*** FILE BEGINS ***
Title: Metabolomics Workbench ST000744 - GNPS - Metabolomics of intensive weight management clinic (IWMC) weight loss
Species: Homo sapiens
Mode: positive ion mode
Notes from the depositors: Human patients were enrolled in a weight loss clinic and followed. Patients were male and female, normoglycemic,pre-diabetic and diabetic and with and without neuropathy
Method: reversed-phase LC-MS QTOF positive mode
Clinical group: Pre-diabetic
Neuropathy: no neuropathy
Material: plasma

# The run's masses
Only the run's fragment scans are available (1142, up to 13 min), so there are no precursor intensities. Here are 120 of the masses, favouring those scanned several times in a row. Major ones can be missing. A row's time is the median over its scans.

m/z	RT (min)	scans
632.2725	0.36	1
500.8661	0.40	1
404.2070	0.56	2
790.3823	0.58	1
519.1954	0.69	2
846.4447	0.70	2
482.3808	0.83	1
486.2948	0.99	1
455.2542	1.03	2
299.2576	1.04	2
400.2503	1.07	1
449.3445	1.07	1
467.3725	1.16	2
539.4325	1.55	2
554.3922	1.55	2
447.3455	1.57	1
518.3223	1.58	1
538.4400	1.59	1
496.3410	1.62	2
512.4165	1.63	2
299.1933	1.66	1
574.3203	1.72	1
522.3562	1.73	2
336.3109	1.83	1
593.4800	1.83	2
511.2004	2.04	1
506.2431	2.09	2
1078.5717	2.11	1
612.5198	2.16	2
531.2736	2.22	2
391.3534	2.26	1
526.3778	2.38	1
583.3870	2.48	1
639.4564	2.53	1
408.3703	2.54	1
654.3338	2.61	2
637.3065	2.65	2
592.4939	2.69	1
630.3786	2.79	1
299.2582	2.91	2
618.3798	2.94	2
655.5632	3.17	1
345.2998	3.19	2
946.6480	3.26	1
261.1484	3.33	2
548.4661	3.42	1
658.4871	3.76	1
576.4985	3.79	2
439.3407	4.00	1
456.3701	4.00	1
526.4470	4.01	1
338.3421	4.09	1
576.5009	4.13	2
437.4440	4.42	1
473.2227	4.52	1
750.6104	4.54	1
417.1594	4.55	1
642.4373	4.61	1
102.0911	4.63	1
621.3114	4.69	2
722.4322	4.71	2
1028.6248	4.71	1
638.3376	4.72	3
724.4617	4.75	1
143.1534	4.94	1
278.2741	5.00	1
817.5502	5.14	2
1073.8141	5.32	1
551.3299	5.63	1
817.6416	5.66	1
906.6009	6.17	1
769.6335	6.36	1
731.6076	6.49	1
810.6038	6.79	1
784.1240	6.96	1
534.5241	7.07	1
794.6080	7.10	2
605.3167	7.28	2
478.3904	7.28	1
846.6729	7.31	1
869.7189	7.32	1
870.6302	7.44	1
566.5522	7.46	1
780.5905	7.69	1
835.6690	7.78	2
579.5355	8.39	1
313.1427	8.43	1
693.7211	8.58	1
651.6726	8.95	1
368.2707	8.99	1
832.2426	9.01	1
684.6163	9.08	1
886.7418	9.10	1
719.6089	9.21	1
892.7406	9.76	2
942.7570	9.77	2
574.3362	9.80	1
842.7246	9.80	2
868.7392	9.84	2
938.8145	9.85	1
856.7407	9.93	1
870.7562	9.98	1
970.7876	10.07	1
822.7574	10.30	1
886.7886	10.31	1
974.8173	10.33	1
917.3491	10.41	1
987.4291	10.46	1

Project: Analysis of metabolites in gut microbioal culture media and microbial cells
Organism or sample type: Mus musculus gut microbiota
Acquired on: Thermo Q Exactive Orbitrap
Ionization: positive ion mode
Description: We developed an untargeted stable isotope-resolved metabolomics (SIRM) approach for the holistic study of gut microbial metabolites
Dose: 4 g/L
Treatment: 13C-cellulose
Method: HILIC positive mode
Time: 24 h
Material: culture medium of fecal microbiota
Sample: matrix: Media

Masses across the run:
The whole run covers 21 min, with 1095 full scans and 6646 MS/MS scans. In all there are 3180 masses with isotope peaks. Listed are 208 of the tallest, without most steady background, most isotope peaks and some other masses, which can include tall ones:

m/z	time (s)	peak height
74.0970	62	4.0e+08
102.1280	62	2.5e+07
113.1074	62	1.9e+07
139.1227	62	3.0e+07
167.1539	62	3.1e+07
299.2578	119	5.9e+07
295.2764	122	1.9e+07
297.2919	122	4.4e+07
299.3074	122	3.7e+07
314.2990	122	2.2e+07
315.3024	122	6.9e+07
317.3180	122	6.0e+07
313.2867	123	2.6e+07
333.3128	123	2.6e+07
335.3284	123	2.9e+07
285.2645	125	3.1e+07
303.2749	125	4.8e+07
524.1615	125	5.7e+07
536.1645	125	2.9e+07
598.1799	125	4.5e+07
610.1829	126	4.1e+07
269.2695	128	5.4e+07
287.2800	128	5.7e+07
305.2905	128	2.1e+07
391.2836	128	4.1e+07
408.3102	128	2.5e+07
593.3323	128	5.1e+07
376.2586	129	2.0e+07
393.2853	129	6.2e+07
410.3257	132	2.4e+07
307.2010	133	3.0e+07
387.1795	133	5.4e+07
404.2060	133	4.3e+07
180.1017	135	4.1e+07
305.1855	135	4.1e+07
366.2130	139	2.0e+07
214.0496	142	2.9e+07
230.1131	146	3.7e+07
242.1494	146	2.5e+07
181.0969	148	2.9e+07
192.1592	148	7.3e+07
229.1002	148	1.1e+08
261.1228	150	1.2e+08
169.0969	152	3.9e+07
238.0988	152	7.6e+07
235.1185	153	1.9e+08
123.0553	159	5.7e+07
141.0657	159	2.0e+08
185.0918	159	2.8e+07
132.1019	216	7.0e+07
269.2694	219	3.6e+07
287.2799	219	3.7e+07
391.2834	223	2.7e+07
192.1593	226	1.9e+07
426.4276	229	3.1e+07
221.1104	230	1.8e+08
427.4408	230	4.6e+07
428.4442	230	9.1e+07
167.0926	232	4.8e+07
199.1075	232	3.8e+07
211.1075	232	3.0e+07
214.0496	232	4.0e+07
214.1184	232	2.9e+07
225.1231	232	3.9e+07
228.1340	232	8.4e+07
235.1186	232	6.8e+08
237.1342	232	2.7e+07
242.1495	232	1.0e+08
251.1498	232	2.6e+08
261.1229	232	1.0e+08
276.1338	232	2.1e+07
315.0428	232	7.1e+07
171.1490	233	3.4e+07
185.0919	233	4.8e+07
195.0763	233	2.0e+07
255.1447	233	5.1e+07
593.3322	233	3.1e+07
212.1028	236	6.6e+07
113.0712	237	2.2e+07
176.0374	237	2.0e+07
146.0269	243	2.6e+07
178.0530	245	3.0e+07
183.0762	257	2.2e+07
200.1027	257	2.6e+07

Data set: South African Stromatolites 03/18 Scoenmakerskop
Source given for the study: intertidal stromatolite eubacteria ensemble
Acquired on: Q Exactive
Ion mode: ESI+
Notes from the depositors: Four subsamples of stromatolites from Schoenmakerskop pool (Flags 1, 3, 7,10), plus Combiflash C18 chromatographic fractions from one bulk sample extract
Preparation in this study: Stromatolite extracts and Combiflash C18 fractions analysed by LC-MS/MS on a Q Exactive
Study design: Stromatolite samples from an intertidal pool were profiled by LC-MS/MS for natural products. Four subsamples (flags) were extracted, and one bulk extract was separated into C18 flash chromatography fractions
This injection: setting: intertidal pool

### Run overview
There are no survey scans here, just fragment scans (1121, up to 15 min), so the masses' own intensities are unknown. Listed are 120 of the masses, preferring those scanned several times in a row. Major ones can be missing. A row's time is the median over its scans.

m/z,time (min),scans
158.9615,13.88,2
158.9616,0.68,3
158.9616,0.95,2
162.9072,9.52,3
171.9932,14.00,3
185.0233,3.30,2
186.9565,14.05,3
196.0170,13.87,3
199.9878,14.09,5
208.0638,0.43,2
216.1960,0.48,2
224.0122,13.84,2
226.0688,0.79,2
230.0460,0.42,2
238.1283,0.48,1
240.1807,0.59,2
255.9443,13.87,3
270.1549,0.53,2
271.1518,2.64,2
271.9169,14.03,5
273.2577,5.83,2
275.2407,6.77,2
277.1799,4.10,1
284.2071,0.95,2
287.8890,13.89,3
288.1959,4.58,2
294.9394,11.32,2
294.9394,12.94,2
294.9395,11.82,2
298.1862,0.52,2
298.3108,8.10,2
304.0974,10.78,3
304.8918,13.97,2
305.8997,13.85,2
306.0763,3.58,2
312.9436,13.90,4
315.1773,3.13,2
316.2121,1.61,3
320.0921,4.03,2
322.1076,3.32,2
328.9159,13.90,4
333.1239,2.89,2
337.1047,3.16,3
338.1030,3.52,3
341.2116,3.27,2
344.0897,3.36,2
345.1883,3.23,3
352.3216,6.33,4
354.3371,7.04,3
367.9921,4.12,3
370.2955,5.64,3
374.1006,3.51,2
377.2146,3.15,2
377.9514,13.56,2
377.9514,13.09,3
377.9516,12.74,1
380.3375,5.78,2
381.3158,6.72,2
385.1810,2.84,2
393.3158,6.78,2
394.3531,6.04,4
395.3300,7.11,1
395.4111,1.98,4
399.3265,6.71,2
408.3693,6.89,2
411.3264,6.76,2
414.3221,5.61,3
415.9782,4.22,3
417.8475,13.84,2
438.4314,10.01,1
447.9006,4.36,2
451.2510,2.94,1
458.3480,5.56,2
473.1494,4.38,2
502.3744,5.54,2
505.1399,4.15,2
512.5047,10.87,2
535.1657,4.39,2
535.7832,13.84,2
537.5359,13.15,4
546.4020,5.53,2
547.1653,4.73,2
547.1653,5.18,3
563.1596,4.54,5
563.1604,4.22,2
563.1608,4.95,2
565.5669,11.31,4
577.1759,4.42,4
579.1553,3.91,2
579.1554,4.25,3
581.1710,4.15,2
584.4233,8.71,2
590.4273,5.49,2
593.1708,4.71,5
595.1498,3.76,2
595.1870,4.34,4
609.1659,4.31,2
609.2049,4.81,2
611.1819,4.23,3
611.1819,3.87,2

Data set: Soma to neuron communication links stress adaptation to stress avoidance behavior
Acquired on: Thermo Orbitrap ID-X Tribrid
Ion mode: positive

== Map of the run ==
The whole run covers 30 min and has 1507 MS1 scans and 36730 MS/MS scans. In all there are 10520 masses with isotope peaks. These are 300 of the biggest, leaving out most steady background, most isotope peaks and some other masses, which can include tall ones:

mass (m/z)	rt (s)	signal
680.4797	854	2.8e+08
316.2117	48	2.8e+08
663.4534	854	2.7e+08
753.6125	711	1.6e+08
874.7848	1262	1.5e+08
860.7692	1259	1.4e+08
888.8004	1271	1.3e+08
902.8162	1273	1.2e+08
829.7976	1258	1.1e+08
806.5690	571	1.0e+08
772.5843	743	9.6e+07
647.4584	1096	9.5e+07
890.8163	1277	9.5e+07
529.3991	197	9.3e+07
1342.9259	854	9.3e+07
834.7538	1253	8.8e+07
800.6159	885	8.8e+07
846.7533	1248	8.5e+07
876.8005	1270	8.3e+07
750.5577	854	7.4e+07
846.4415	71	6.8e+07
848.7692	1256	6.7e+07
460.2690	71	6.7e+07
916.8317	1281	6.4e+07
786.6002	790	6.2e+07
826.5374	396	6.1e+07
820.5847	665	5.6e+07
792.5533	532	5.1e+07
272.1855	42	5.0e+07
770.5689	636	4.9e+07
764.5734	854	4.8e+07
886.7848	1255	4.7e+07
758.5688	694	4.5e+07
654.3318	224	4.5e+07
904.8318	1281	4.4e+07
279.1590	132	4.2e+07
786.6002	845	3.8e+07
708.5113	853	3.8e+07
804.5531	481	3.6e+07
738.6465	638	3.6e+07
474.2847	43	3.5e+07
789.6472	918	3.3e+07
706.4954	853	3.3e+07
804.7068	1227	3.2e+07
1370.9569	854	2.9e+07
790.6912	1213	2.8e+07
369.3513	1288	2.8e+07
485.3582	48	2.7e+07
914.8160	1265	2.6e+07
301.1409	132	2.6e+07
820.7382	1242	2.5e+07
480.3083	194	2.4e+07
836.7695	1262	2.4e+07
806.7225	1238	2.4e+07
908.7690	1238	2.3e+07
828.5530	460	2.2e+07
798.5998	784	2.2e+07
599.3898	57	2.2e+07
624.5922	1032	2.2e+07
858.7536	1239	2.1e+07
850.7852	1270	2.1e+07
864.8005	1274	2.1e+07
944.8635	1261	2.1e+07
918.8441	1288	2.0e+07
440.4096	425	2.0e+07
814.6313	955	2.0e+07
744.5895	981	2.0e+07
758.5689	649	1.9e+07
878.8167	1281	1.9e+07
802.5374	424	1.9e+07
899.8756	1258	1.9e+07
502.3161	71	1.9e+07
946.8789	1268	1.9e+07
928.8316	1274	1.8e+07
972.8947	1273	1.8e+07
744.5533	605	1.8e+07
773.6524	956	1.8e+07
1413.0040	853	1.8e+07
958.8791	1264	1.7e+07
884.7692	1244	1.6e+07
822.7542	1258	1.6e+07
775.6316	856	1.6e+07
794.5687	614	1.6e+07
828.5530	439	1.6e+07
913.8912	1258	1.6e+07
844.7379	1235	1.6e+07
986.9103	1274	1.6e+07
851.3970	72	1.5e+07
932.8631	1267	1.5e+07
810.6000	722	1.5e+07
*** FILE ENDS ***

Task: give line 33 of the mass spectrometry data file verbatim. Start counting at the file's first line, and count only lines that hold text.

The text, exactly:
574.3203	1.72	1